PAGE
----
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Multiform glioblastoma (MG) represents 70% of all gliomas, with half of patients older than 65 years with median survival of 12–18 months, hypofractionation seeks to reduce the intensity and duration of treatment without impacting on survival rates. The objective was to determine the global survival and recurrence-free survival of adults over 70 years old with MG treated with hypofractionated radiotherapy and standard scheme. The review of patients older than 70 years treated with radiotherapy from 2013 to 2016 was performed.
Twenty-four patients were analysed, with a median follow-up of 239 days, and there is no difference in overall survival 12·3 versus 10·5 months (p = 0·55) and recurrence-free survival 8·3 versus 3·4 months (p = 0·48) between both schemes, conventional versus hypofractioanted, respectively.
The results in this study show that hypofractionated scheme could be comparable in overall survival and recurrence-free survival to conventional fractionation, but a longer patients’ trial should be done.
To determine healthcare-associated infection (HAI) prevalence in 9 hospitals in Jacksonville, Florida; to evaluate the performance of proxy indicators for HAIs; and to refine methodology in preparation for a multistate survey.
Point prevalence survey.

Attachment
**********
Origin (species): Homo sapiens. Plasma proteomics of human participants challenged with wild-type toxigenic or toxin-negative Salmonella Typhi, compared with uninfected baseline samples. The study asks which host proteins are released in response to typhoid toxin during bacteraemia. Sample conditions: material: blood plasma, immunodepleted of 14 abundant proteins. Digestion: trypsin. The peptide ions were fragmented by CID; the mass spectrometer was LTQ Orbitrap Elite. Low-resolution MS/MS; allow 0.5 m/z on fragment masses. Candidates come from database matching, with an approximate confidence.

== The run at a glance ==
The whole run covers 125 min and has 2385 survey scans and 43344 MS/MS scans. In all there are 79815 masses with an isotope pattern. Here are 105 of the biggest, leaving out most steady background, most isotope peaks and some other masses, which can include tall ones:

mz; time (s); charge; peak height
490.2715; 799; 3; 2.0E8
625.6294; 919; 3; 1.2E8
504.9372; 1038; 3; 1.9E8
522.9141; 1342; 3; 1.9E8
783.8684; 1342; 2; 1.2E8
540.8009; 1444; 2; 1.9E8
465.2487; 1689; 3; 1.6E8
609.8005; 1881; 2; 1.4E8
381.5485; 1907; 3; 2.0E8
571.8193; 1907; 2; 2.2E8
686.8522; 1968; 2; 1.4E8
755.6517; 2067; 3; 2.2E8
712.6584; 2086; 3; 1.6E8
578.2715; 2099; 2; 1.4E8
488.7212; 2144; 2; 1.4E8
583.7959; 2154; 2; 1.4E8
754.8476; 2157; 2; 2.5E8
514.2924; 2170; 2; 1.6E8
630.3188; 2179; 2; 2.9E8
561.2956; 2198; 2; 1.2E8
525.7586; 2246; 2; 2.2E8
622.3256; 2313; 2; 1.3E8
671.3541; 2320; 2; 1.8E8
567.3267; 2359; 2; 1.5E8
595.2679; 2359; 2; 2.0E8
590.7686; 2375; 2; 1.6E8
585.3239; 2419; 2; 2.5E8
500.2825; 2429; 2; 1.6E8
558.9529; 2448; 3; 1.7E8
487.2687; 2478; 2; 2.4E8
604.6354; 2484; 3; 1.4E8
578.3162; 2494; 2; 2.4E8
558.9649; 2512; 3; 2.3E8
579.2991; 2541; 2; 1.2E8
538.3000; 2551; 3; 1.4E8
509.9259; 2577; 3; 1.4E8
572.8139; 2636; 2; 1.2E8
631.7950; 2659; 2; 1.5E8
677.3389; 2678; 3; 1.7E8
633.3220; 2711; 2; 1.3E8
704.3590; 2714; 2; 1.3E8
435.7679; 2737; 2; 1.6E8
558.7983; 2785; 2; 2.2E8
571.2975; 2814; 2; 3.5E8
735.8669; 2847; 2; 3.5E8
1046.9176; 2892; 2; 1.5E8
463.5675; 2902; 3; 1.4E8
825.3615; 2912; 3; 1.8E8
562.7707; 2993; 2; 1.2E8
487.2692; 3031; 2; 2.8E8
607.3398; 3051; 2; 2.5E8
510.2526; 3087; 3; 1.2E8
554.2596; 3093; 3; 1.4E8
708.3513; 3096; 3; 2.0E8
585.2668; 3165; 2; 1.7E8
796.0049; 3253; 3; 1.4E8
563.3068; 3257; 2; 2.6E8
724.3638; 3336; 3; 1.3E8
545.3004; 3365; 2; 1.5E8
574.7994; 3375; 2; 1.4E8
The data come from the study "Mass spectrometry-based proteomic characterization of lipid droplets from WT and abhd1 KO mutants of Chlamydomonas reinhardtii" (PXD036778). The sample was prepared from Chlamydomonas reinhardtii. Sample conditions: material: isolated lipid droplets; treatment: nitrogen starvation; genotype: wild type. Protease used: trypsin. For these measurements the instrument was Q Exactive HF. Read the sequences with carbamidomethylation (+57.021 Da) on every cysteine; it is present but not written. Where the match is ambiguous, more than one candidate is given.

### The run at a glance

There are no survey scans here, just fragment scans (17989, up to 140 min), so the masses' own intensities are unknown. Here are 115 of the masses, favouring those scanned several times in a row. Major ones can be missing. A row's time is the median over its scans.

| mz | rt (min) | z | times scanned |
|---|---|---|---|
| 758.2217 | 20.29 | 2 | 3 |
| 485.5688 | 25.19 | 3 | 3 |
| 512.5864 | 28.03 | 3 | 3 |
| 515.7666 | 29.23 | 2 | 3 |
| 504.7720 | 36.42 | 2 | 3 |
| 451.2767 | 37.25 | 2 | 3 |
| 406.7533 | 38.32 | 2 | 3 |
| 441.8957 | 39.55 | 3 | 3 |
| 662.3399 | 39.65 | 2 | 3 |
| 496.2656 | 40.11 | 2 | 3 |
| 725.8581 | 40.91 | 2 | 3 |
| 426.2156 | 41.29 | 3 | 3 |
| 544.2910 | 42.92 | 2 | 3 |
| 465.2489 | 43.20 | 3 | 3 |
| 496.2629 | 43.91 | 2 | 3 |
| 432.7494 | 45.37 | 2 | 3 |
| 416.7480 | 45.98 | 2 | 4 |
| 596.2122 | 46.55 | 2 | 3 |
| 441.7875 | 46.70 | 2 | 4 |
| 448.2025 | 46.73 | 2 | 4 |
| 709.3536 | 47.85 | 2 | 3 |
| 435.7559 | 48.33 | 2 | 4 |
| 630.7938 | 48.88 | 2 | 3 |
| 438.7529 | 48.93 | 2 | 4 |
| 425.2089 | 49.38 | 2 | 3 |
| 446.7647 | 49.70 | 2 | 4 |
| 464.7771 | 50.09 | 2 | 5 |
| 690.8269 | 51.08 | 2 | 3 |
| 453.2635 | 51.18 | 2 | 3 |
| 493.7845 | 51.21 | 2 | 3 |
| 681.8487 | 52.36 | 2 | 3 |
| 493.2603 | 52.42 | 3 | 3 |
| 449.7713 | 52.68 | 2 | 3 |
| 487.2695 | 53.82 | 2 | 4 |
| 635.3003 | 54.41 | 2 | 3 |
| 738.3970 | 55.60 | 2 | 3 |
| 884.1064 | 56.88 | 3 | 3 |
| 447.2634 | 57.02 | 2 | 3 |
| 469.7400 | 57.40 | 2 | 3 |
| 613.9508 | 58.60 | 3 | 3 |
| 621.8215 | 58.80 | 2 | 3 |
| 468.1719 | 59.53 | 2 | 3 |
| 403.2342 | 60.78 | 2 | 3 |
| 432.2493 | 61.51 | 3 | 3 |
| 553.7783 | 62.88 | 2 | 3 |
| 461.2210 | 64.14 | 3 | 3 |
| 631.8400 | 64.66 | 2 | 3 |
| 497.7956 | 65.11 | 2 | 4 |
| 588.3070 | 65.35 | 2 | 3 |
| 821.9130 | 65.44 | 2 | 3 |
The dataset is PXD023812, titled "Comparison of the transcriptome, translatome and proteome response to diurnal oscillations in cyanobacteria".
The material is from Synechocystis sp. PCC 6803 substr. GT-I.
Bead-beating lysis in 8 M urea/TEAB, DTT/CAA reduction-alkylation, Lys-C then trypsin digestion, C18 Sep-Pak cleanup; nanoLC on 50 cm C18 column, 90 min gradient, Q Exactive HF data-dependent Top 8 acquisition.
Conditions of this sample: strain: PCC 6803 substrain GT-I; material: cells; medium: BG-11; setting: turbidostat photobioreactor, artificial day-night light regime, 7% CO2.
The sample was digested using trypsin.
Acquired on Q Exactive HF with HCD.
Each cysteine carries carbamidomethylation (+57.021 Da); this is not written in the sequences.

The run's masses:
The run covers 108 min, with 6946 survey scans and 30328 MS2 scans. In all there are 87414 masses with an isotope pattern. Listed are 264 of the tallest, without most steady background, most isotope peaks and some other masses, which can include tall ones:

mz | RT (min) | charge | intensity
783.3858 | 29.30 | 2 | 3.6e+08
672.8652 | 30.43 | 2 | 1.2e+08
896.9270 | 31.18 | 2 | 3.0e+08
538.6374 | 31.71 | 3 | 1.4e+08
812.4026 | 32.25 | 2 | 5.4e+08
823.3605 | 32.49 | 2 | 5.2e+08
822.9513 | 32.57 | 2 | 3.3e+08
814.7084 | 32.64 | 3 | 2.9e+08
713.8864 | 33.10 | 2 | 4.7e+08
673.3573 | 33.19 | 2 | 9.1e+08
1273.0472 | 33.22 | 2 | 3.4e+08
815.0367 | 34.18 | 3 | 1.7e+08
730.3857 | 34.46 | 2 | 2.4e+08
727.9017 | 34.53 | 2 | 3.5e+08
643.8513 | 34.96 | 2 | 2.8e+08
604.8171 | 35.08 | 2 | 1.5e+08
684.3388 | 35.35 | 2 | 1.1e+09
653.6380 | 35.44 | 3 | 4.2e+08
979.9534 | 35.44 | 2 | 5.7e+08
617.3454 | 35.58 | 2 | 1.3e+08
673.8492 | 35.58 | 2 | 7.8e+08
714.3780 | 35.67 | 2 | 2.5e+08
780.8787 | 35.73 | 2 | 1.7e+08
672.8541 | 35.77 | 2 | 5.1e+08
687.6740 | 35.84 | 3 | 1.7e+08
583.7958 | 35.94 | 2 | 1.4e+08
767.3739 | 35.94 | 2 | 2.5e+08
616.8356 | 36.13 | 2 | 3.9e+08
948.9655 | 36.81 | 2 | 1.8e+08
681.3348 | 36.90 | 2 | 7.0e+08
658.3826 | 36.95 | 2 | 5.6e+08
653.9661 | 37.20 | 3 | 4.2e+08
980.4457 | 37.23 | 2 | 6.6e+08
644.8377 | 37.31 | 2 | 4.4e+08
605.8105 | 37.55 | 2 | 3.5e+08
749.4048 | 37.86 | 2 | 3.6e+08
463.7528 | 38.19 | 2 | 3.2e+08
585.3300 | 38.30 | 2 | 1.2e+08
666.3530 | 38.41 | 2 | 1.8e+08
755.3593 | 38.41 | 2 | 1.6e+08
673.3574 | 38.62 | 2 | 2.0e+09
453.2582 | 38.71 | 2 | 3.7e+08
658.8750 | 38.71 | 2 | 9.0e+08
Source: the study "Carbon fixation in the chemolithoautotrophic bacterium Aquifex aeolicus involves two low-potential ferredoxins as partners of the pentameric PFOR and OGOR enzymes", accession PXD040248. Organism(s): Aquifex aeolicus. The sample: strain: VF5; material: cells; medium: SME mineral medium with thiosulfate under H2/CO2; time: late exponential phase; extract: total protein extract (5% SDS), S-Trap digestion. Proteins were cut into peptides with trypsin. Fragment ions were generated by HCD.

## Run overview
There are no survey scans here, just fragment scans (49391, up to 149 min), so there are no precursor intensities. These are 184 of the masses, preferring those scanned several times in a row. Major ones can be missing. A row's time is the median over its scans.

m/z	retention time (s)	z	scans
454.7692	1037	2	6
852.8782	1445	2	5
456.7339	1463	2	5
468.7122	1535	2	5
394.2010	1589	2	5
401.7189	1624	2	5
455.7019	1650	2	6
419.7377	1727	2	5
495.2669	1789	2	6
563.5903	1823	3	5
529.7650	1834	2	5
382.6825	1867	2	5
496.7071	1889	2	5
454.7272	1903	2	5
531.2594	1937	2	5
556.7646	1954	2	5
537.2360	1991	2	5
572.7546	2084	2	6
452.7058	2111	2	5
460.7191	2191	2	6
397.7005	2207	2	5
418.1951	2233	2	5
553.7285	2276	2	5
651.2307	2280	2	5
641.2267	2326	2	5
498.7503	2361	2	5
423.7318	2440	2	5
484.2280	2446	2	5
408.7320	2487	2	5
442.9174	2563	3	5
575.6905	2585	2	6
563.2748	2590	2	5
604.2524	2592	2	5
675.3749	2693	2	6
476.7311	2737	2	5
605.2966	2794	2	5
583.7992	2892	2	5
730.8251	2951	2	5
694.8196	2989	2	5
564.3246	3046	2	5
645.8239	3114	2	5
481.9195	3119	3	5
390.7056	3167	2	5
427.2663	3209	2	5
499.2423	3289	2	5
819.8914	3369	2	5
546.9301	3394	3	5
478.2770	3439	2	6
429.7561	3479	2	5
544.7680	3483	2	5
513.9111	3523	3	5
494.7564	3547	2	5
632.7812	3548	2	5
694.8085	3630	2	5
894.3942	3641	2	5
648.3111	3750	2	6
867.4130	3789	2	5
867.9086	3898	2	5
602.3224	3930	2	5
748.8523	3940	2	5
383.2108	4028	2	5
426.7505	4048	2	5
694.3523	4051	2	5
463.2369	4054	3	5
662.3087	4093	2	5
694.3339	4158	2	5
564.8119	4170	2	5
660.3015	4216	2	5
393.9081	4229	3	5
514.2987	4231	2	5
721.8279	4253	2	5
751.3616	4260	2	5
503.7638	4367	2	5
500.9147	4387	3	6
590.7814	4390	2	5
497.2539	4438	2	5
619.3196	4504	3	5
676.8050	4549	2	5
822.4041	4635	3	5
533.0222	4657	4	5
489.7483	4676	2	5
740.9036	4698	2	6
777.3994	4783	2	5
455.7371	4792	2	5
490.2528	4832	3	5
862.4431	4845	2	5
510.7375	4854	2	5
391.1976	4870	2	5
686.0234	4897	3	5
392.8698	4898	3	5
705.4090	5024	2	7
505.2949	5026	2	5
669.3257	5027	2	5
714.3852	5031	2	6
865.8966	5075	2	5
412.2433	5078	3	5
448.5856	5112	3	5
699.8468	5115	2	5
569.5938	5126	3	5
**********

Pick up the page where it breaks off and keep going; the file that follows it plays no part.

Acute care inpatients of any age.
HAIs were defined using National Healthcare Safety Network criteria. In each facility a trained primary team (PT) of infection prevention (IP) staff performed the survey on 1 day, reviewing records and collecting data on a random sample of inpatients. PTs assessed patients with one or more proxy indicators (abnormal white blood cell count, abnormal temperature, or antimicrobial therapy) for the presence of HAIs. An external IP expert team collected data from a subset of patient records reviewed by PTs to assess proxy indicator performance and PT data collection.
Of 851 patients surveyed by PTs, 51 had one or more HAIs (6.0%; 95% confidence interval, 4.5%–7.7%). Surgical site infections (n = 18), urinary tract infections (n = 9), pneumonia (n = 9), and bloodstream infections (n = 8) accounted for 75.8% of 58 HAIs detected by PTs. Staphylococcus aureus was the most common pathogen, causing 9 HAIs (15.5%). Antimicrobial therapy was the most sensitive proxy indicator, identifying 95.5% of patients with HAIs.
HAI prevalence in this pilot was similar to that reported in the 1970s by the Centers for Disease Control and Prevention's Study on the Efficacy of Nosocomial Infection Control. Antimicrobial therapy was a sensitive screening variable with which to identify those patients at higher risk for infection and reduce data collection burden. Additional work is needed on validation and feasibility to extend this methodology to a national scale.
Infect Control Hosp Epidemiol 2012;33(3):283-291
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